Posted by: thebuffyrewatch | December 18, 2012

Robin’s Review: S5, E13 – Blood Ties

Synopsis: Buffy tells the Scoobies about Dawn and she notices that they are treating her differently. She runs out at night and breaks into the Magic Shop with Spike. She reads Giles’ notes and realises that she is the Key. She cuts herself and gets suspended from school. Then she runs away again and ends up at the hospital where Ben tries to comfort her. When she tells him that she is the Key he freaks out and tells her to run. He then morphs into Glory who asks Dawn if she knows where the key is.

The Good: This episode succeeded in its main objective which seemed to be to get everyone, Dawn included, from ignorance to being fully aware about the Key. The main storyline developed logically and did its best to accommodate the complex emotions Dawn had to digest.

I liked the way Dawn came to search out the truth. The Scoobies focus in on the Key to the point where Buffy has to tell them all the truth. Naturally they all treat Dawn differently which spikes her already peaked curiosity. She uses Spike’s desire to be closer to Buffy to break into the Magic Shop and get her answers. Naturally she is distraught and has trouble processing the concept that she isn’t real. After rejecting the attempts of her family to comfort her she goes to the psych ward of the hospital for answers and runs into Ben. All of that made sense and there were two moments which worked particularly well.

The first was when she presented Buffy with her birthday present, a framed photo of time they spent with “their” father. Everyone in the room holds their breath as the sad thought dawns on them (no pun intended) that this shared memory of bonding never actually happened. Her diaries were used to similar effect later on. The second came at the end as Buffy uses the blood that she and her sister have both spilt (though self harm and Glory respectively) to demonstrate that, manufactured or not, their bond is real and doesn’t diminish the love they share. It was typically selfless stuff from the Slayer.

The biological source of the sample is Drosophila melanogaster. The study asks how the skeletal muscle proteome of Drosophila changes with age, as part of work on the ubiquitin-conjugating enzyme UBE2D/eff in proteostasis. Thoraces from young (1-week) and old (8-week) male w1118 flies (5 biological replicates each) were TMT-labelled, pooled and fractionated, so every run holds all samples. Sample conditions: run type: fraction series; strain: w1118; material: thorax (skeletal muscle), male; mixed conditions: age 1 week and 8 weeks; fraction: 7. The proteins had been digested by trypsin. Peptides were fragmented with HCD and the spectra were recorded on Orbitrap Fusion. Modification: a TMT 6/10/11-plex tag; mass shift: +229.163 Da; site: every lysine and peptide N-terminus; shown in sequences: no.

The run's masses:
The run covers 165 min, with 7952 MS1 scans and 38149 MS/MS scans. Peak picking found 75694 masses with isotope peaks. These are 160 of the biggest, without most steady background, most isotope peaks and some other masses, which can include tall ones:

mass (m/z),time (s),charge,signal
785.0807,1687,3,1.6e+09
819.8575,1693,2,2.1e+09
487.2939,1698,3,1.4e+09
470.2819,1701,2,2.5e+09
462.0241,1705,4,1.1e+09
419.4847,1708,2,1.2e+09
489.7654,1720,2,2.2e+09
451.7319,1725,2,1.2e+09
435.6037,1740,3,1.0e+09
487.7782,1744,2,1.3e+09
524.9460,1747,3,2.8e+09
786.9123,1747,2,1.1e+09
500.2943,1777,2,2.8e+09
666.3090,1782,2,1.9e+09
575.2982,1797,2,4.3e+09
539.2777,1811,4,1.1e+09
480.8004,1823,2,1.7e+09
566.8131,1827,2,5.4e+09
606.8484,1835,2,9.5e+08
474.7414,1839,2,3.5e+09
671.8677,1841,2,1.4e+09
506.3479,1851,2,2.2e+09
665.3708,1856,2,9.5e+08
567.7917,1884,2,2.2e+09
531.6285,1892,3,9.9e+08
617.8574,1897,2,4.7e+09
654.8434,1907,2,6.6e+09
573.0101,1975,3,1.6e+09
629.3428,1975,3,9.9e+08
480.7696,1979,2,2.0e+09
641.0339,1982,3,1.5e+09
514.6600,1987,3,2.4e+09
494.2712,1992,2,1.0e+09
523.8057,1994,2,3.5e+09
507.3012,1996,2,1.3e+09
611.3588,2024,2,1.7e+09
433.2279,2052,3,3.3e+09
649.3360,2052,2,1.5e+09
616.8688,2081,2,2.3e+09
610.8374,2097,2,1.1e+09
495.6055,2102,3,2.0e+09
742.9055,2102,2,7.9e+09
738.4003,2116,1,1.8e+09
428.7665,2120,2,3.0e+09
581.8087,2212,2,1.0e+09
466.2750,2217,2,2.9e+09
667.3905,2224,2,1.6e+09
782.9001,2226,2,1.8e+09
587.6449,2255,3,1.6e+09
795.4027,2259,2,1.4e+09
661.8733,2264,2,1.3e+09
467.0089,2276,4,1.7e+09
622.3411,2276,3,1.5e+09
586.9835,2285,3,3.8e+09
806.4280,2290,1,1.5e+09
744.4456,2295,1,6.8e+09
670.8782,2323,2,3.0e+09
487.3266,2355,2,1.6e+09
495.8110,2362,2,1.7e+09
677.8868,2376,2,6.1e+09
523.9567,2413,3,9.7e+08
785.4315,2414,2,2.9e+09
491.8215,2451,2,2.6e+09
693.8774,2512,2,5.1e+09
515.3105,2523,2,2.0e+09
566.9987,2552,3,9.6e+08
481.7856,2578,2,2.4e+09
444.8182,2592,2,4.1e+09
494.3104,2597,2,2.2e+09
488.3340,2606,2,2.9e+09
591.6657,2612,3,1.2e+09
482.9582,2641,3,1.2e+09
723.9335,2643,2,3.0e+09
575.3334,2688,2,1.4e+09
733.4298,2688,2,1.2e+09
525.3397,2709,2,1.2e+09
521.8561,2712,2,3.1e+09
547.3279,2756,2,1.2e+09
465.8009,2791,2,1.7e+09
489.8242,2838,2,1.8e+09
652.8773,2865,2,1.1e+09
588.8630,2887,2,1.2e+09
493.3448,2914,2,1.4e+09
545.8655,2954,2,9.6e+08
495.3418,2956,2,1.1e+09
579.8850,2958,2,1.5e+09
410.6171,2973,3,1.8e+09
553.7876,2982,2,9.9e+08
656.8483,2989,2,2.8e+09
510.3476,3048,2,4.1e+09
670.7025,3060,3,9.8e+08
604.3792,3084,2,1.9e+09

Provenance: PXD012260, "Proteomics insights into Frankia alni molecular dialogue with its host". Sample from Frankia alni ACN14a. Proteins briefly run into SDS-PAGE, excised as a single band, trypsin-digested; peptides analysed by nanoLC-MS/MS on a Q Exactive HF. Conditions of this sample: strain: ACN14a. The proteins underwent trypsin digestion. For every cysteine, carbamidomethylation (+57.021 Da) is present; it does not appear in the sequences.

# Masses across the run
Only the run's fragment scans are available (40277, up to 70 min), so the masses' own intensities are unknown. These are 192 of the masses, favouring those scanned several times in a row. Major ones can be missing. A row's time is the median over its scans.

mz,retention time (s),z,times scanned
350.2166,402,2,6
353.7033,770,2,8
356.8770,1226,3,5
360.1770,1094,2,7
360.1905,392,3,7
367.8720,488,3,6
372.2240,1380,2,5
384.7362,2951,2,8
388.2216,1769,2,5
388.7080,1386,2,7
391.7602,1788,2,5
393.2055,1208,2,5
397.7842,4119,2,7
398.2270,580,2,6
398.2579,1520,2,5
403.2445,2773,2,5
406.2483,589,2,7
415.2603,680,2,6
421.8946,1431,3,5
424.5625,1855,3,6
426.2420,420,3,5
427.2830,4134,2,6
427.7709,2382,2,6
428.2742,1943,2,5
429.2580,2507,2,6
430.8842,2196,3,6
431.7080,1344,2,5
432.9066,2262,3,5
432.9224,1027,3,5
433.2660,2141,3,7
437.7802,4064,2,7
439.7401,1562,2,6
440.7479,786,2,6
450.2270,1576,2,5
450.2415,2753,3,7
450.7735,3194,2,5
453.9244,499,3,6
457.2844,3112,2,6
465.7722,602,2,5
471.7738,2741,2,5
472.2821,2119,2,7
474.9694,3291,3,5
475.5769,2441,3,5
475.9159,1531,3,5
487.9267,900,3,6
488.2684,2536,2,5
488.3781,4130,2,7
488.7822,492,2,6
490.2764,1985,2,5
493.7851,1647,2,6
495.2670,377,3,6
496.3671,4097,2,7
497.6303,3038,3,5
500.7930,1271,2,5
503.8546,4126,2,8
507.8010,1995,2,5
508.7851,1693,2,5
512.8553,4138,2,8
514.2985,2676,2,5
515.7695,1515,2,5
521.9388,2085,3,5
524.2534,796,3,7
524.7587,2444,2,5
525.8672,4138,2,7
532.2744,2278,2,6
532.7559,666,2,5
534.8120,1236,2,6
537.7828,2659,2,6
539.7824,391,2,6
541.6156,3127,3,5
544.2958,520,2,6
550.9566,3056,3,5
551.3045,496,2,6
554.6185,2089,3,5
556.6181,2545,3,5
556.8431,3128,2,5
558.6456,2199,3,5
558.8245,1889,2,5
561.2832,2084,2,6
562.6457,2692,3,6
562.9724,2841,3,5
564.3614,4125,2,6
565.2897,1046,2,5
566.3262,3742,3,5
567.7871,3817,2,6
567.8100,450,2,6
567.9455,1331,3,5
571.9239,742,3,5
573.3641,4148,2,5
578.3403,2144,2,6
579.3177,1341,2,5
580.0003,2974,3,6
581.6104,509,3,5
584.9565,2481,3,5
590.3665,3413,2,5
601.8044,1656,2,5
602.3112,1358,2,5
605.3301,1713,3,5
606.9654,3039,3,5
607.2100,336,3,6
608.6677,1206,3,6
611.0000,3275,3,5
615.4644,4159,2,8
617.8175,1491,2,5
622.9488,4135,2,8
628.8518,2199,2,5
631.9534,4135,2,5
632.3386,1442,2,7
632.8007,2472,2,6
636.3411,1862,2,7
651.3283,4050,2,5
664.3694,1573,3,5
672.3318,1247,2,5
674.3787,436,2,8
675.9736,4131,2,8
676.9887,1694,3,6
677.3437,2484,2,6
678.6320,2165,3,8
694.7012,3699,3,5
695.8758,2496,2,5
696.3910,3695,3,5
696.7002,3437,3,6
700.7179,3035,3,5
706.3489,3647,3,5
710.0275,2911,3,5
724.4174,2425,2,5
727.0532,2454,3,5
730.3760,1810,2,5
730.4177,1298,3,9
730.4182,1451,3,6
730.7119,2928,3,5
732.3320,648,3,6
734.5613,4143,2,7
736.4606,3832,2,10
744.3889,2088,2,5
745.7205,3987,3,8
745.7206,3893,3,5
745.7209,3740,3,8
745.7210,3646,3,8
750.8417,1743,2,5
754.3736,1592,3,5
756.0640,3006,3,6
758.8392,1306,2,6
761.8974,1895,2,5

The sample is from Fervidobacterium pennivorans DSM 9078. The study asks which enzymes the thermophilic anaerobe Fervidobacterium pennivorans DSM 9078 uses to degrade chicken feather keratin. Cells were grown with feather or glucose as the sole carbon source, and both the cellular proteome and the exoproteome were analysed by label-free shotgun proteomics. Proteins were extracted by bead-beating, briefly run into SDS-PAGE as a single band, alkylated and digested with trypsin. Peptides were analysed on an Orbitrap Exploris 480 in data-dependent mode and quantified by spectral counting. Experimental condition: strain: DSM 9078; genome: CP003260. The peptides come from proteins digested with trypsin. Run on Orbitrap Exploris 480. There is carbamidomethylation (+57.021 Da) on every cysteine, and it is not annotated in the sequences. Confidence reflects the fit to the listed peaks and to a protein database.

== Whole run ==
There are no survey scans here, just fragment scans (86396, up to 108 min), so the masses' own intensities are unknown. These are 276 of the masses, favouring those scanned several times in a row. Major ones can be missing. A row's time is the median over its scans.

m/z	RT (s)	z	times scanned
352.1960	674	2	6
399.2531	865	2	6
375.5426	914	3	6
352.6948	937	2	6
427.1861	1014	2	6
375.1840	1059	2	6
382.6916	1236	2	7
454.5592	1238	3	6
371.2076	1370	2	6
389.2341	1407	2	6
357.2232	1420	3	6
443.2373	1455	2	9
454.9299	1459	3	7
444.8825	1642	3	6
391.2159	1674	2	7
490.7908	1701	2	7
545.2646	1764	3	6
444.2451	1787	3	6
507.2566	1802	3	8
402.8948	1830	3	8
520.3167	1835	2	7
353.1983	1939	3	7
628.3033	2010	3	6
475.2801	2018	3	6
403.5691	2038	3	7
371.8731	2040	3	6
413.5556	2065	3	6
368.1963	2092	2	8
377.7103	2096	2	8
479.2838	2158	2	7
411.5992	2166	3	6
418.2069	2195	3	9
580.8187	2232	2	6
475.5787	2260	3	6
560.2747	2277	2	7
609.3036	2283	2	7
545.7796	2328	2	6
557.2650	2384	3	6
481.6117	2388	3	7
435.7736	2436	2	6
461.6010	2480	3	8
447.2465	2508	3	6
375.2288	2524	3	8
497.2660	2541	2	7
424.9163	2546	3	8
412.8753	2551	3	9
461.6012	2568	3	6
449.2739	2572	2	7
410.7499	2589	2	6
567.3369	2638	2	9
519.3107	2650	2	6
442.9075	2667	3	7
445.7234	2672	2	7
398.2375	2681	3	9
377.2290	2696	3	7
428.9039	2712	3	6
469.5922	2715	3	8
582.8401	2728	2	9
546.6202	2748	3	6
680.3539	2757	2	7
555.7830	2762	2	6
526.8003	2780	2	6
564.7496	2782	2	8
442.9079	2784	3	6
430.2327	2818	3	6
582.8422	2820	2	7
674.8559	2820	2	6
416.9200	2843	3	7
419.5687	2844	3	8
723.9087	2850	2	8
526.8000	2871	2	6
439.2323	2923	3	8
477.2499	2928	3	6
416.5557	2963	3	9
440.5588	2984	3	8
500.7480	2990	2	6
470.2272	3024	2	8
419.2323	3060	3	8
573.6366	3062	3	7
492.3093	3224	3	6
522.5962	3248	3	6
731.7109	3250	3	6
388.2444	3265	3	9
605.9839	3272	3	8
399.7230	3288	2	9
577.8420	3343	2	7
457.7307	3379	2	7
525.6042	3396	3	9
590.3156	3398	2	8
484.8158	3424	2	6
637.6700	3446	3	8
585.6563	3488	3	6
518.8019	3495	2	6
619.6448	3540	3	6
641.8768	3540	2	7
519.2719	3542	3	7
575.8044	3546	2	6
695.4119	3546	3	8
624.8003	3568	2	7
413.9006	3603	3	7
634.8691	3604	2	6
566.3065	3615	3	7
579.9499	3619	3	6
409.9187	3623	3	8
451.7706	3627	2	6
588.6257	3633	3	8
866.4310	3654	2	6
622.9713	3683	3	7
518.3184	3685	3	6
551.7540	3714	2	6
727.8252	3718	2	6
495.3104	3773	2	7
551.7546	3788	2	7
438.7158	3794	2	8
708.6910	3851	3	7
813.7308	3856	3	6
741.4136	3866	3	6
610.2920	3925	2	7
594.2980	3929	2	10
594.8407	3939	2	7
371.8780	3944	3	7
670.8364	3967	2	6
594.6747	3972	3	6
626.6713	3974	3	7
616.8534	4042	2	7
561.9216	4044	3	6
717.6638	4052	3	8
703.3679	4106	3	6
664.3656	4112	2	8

I think the presentation of Spike’s role in the group finally reached the place the writers have been moving him to. We saw last week Buffy being forced to place trust in him because of the lack of super natural allies. This week she was close to beating him down again but he spoke plain truth back and she accepted it. She then patrols with him and treats him like an equal in a way she has never done before. When she shares her fears and doubts with him it felt like quite a step as she acknowledges that on some level he is now an ally. He proved himself by fighting Glory with the gang and keeping an eye on Dawn even as he aided her breaking and entering.

The revelation that Ben and Glory are sharing the same body was a pretty interesting twist. It seems like the season’s theme is becoming about oddly constructed family units. Ben’s attitude was interesting as he bragged about how Glory couldn’t hurt him but later contradicted that by seeming genuinely terrified of her arrival. The idea that he has dedicated himself to literally cleaning up her mess, by caring for those she harms, is intriguing. The Dawn-Glory conversation was solid too as you wondered whether Dawn was so devil-may-care that she might reveal the truth. Instead we got another good fight scene as the Scoobies take a beating but manage to survive. I liked that Willow and Tara began the episode practising spells which could ward off Glory and ended the episode using one to teleport her away. The seasons long story of Willow getting deeper into magic continued with a nose bleed following this most strenuous of spells.